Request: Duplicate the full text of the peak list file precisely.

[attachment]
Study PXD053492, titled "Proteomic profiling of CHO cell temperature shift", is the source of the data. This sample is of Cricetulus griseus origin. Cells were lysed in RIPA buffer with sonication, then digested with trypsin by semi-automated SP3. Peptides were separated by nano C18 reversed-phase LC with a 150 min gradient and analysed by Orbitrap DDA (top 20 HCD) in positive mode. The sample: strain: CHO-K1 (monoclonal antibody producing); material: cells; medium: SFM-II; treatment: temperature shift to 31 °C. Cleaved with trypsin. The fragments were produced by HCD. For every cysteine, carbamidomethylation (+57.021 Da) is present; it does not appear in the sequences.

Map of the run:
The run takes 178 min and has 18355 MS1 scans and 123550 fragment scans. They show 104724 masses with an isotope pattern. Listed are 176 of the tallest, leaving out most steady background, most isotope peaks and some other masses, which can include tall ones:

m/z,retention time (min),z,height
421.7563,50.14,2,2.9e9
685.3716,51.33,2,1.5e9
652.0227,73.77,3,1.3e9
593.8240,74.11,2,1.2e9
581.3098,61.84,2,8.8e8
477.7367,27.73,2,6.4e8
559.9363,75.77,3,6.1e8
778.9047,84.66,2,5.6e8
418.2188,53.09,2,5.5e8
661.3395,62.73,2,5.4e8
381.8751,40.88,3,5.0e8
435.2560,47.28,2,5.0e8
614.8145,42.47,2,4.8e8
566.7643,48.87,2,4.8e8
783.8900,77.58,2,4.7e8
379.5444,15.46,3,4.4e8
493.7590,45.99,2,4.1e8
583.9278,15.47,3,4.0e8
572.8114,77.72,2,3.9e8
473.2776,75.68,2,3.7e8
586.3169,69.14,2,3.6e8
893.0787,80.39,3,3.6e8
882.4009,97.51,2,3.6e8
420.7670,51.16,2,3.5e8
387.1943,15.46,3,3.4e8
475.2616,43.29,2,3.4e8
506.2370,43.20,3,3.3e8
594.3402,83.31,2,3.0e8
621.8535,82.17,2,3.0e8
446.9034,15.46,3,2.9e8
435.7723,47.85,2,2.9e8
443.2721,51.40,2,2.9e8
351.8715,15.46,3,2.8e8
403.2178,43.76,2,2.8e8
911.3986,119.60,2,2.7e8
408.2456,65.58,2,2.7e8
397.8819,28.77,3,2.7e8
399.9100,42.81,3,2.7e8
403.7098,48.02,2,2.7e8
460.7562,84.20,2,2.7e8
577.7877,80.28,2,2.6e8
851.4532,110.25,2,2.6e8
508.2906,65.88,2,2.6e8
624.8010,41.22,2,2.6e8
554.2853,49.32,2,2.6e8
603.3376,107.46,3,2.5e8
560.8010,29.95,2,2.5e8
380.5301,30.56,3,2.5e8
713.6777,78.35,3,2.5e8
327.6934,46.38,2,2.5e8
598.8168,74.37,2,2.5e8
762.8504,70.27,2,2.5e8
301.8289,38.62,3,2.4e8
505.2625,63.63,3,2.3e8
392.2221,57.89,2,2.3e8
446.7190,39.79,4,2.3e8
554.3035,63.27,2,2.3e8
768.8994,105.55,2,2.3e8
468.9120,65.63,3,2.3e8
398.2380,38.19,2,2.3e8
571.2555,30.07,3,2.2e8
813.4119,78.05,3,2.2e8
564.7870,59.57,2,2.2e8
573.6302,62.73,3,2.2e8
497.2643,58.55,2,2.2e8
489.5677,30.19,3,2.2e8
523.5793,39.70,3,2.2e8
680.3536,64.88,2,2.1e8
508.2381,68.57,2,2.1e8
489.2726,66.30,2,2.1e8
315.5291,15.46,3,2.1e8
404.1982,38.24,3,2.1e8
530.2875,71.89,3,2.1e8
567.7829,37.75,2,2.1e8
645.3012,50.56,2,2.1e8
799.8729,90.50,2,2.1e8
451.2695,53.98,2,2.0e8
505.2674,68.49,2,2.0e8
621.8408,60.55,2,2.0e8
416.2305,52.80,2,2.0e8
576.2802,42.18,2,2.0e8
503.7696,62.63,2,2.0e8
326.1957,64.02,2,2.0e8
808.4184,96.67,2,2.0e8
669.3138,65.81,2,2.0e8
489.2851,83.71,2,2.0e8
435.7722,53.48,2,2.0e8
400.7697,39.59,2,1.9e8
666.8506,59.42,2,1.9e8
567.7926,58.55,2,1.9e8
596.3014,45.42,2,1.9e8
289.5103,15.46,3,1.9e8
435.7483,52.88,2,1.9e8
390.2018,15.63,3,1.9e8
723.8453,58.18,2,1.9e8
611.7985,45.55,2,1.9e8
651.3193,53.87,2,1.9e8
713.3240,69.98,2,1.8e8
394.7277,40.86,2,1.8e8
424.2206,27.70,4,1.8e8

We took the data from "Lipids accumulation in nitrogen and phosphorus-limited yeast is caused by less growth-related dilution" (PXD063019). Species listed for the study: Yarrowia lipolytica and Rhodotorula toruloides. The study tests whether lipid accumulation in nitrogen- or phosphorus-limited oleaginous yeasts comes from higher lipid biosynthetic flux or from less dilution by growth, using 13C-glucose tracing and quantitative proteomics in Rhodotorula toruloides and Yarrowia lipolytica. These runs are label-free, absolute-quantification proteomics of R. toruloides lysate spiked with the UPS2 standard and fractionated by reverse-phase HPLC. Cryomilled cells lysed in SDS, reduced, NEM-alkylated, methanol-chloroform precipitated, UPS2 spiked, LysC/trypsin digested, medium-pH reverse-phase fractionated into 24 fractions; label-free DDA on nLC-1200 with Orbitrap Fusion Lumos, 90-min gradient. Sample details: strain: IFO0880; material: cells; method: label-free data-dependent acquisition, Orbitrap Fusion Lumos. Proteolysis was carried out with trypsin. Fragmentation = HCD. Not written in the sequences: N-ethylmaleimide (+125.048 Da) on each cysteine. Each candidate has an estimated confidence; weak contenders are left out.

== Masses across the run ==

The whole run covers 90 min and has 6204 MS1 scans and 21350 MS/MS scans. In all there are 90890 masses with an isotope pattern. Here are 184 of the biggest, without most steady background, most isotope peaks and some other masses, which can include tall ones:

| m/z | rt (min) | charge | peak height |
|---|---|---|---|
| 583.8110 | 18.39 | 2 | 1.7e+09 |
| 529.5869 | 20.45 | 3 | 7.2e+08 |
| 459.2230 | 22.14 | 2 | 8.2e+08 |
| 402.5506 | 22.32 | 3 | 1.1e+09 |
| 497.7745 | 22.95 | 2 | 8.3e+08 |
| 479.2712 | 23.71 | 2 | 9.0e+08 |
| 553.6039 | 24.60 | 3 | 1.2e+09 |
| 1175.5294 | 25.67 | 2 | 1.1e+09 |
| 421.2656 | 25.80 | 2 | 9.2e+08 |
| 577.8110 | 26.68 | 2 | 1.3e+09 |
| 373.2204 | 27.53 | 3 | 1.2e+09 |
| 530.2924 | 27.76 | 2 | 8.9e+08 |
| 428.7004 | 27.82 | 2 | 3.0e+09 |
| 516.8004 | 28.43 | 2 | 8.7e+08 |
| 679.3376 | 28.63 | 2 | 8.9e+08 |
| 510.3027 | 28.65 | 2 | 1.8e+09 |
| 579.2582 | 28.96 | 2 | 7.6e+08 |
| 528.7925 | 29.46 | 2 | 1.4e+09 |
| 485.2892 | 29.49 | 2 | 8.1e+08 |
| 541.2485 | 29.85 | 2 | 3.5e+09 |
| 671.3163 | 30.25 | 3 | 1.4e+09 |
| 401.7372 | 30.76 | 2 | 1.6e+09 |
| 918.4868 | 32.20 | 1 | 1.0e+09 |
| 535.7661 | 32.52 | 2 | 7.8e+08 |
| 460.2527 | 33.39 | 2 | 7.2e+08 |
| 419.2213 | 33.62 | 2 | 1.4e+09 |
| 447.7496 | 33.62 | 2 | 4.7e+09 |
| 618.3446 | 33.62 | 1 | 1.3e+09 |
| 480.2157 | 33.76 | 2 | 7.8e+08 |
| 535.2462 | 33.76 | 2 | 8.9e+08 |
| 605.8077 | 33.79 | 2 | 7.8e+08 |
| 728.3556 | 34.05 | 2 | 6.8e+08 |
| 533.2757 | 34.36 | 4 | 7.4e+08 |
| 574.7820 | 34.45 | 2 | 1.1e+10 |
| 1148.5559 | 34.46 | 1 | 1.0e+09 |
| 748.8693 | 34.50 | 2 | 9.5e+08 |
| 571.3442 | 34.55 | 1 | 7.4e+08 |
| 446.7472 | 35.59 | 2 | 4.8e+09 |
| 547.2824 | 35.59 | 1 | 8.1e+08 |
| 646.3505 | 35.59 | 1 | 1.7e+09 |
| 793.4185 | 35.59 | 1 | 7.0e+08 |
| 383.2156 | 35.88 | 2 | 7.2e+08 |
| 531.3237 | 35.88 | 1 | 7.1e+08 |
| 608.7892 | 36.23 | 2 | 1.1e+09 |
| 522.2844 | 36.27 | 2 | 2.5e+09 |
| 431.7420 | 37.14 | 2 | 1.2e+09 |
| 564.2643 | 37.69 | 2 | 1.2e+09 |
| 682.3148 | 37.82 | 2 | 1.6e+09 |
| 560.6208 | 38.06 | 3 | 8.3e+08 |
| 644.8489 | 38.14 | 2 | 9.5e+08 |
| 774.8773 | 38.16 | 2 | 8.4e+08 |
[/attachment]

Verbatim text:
Study PXD053492, titled "Proteomic profiling of CHO cell temperature shift", is the source of the data. This sample is of Cricetulus griseus origin. Cells were lysed in RIPA buffer with sonication, then digested with trypsin by semi-automated SP3. Peptides were separated by nano C18 reversed-phase LC with a 150 min gradient and analysed by Orbitrap DDA (top 20 HCD) in positive mode. The sample: strain: CHO-K1 (monoclonal antibody producing); material: cells; medium: SFM-II; treatment: temperature shift to 31 °C. Cleaved with trypsin. The fragments were produced by HCD. For every cysteine, carbamidomethylation (+57.021 Da) is present; it does not appear in the sequences.

Map of the run:
The run takes 178 min and has 18355 MS1 scans and 123550 fragment scans. They show 104724 masses with an isotope pattern. Listed are 176 of the tallest, leaving out most steady background, most isotope peaks and some other masses, which can include tall ones:

m/z,retention time (min),z,height
421.7563,50.14,2,2.9e9
685.3716,51.33,2,1.5e9
652.0227,73.77,3,1.3e9
593.8240,74.11,2,1.2e9
581.3098,61.84,2,8.8e8
477.7367,27.73,2,6.4e8
559.9363,75.77,3,6.1e8
778.9047,84.66,2,5.6e8
418.2188,53.09,2,5.5e8
661.3395,62.73,2,5.4e8
381.8751,40.88,3,5.0e8
435.2560,47.28,2,5.0e8
614.8145,42.47,2,4.8e8
566.7643,48.87,2,4.8e8
783.8900,77.58,2,4.7e8
379.5444,15.46,3,4.4e8
493.7590,45.99,2,4.1e8
583.9278,15.47,3,4.0e8
572.8114,77.72,2,3.9e8
473.2776,75.68,2,3.7e8
586.3169,69.14,2,3.6e8
893.0787,80.39,3,3.6e8
882.4009,97.51,2,3.6e8
420.7670,51.16,2,3.5e8
387.1943,15.46,3,3.4e8
475.2616,43.29,2,3.4e8
506.2370,43.20,3,3.3e8
594.3402,83.31,2,3.0e8
621.8535,82.17,2,3.0e8
446.9034,15.46,3,2.9e8
435.7723,47.85,2,2.9e8
443.2721,51.40,2,2.9e8
351.8715,15.46,3,2.8e8
403.2178,43.76,2,2.8e8
911.3986,119.60,2,2.7e8
408.2456,65.58,2,2.7e8
397.8819,28.77,3,2.7e8
399.9100,42.81,3,2.7e8
403.7098,48.02,2,2.7e8
460.7562,84.20,2,2.7e8
577.7877,80.28,2,2.6e8
851.4532,110.25,2,2.6e8
508.2906,65.88,2,2.6e8
624.8010,41.22,2,2.6e8
554.2853,49.32,2,2.6e8
603.3376,107.46,3,2.5e8
560.8010,29.95,2,2.5e8
380.5301,30.56,3,2.5e8
713.6777,78.35,3,2.5e8
327.6934,46.38,2,2.5e8
598.8168,74.37,2,2.5e8
762.8504,70.27,2,2.5e8
301.8289,38.62,3,2.4e8
505.2625,63.63,3,2.3e8
392.2221,57.89,2,2.3e8
446.7190,39.79,4,2.3e8
554.3035,63.27,2,2.3e8
768.8994,105.55,2,2.3e8
468.9120,65.63,3,2.3e8
398.2380,38.19,2,2.3e8
571.2555,30.07,3,2.2e8
813.4119,78.05,3,2.2e8
564.7870,59.57,2,2.2e8
573.6302,62.73,3,2.2e8
497.2643,58.55,2,2.2e8
489.5677,30.19,3,2.2e8
523.5793,39.70,3,2.2e8
680.3536,64.88,2,2.1e8
508.2381,68.57,2,2.1e8
489.2726,66.30,2,2.1e8
315.5291,15.46,3,2.1e8
404.1982,38.24,3,2.1e8
530.2875,71.89,3,2.1e8
567.7829,37.75,2,2.1e8
645.3012,50.56,2,2.1e8
799.8729,90.50,2,2.1e8
451.2695,53.98,2,2.0e8
505.2674,68.49,2,2.0e8
621.8408,60.55,2,2.0e8
416.2305,52.80,2,2.0e8
576.2802,42.18,2,2.0e8
503.7696,62.63,2,2.0e8
326.1957,64.02,2,2.0e8
808.4184,96.67,2,2.0e8
669.3138,65.81,2,2.0e8
489.2851,83.71,2,2.0e8
435.7722,53.48,2,2.0e8
400.7697,39.59,2,1.9e8
666.8506,59.42,2,1.9e8
567.7926,58.55,2,1.9e8
596.3014,45.42,2,1.9e8
289.5103,15.46,3,1.9e8
435.7483,52.88,2,1.9e8
390.2018,15.63,3,1.9e8
723.8453,58.18,2,1.9e8
611.7985,45.55,2,1.9e8
651.3193,53.87,2,1.9e8
713.3240,69.98,2,1.8e8
394.7277,40.86,2,1.8e8
424.2206,27.70,4,1.8e8

We took the data from "Lipids accumulation in nitrogen and phosphorus-limited yeast is caused by less growth-related dilution" (PXD063019). Species listed for the study: Yarrowia lipolytica and Rhodotorula toruloides. The study tests whether lipid accumulation in nitrogen- or phosphorus-limited oleaginous yeasts comes from higher lipid biosynthetic flux or from less dilution by growth, using 13C-glucose tracing and quantitative proteomics in Rhodotorula toruloides and Yarrowia lipolytica. These runs are label-free, absolute-quantification proteomics of R. toruloides lysate spiked with the UPS2 standard and fractionated by reverse-phase HPLC. Cryomilled cells lysed in SDS, reduced, NEM-alkylated, methanol-chloroform precipitated, UPS2 spiked, LysC/trypsin digested, medium-pH reverse-phase fractionated into 24 fractions; label-free DDA on nLC-1200 with Orbitrap Fusion Lumos, 90-min gradient. Sample details: strain: IFO0880; material: cells; method: label-free data-dependent acquisition, Orbitrap Fusion Lumos. Proteolysis was carried out with trypsin. Fragmentation = HCD. Not written in the sequences: N-ethylmaleimide (+125.048 Da) on each cysteine. Each candidate has an estimated confidence; weak contenders are left out.

== Masses across the run ==

The whole run covers 90 min and has 6204 MS1 scans and 21350 MS/MS scans. In all there are 90890 masses with an isotope pattern. Here are 184 of the biggest, without most steady background, most isotope peaks and some other masses, which can include tall ones:

| m/z | rt (min) | charge | peak height |
|---|---|---|---|
| 583.8110 | 18.39 | 2 | 1.7e+09 |
| 529.5869 | 20.45 | 3 | 7.2e+08 |
| 459.2230 | 22.14 | 2 | 8.2e+08 |
| 402.5506 | 22.32 | 3 | 1.1e+09 |
| 497.7745 | 22.95 | 2 | 8.3e+08 |
| 479.2712 | 23.71 | 2 | 9.0e+08 |
| 553.6039 | 24.60 | 3 | 1.2e+09 |
| 1175.5294 | 25.67 | 2 | 1.1e+09 |
| 421.2656 | 25.80 | 2 | 9.2e+08 |
| 577.8110 | 26.68 | 2 | 1.3e+09 |
| 373.2204 | 27.53 | 3 | 1.2e+09 |
| 530.2924 | 27.76 | 2 | 8.9e+08 |
| 428.7004 | 27.82 | 2 | 3.0e+09 |
| 516.8004 | 28.43 | 2 | 8.7e+08 |
| 679.3376 | 28.63 | 2 | 8.9e+08 |
| 510.3027 | 28.65 | 2 | 1.8e+09 |
| 579.2582 | 28.96 | 2 | 7.6e+08 |
| 528.7925 | 29.46 | 2 | 1.4e+09 |
| 485.2892 | 29.49 | 2 | 8.1e+08 |
| 541.2485 | 29.85 | 2 | 3.5e+09 |
| 671.3163 | 30.25 | 3 | 1.4e+09 |
| 401.7372 | 30.76 | 2 | 1.6e+09 |
| 918.4868 | 32.20 | 1 | 1.0e+09 |
| 535.7661 | 32.52 | 2 | 7.8e+08 |
| 460.2527 | 33.39 | 2 | 7.2e+08 |
| 419.2213 | 33.62 | 2 | 1.4e+09 |
| 447.7496 | 33.62 | 2 | 4.7e+09 |
| 618.3446 | 33.62 | 1 | 1.3e+09 |
| 480.2157 | 33.76 | 2 | 7.8e+08 |
| 535.2462 | 33.76 | 2 | 8.9e+08 |
| 605.8077 | 33.79 | 2 | 7.8e+08 |
| 728.3556 | 34.05 | 2 | 6.8e+08 |
| 533.2757 | 34.36 | 4 | 7.4e+08 |
| 574.7820 | 34.45 | 2 | 1.1e+10 |
| 1148.5559 | 34.46 | 1 | 1.0e+09 |
| 748.8693 | 34.50 | 2 | 9.5e+08 |
| 571.3442 | 34.55 | 1 | 7.4e+08 |
| 446.7472 | 35.59 | 2 | 4.8e+09 |
| 547.2824 | 35.59 | 1 | 8.1e+08 |
| 646.3505 | 35.59 | 1 | 1.7e+09 |
| 793.4185 | 35.59 | 1 | 7.0e+08 |
| 383.2156 | 35.88 | 2 | 7.2e+08 |
| 531.3237 | 35.88 | 1 | 7.1e+08 |
| 608.7892 | 36.23 | 2 | 1.1e+09 |
| 522.2844 | 36.27 | 2 | 2.5e+09 |
| 431.7420 | 37.14 | 2 | 1.2e+09 |
| 564.2643 | 37.69 | 2 | 1.2e+09 |
| 682.3148 | 37.82 | 2 | 1.6e+09 |
| 560.6208 | 38.06 | 3 | 8.3e+08 |
| 644.8489 | 38.14 | 2 | 9.5e+08 |
| 774.8773 | 38.16 | 2 | 8.4e+08 |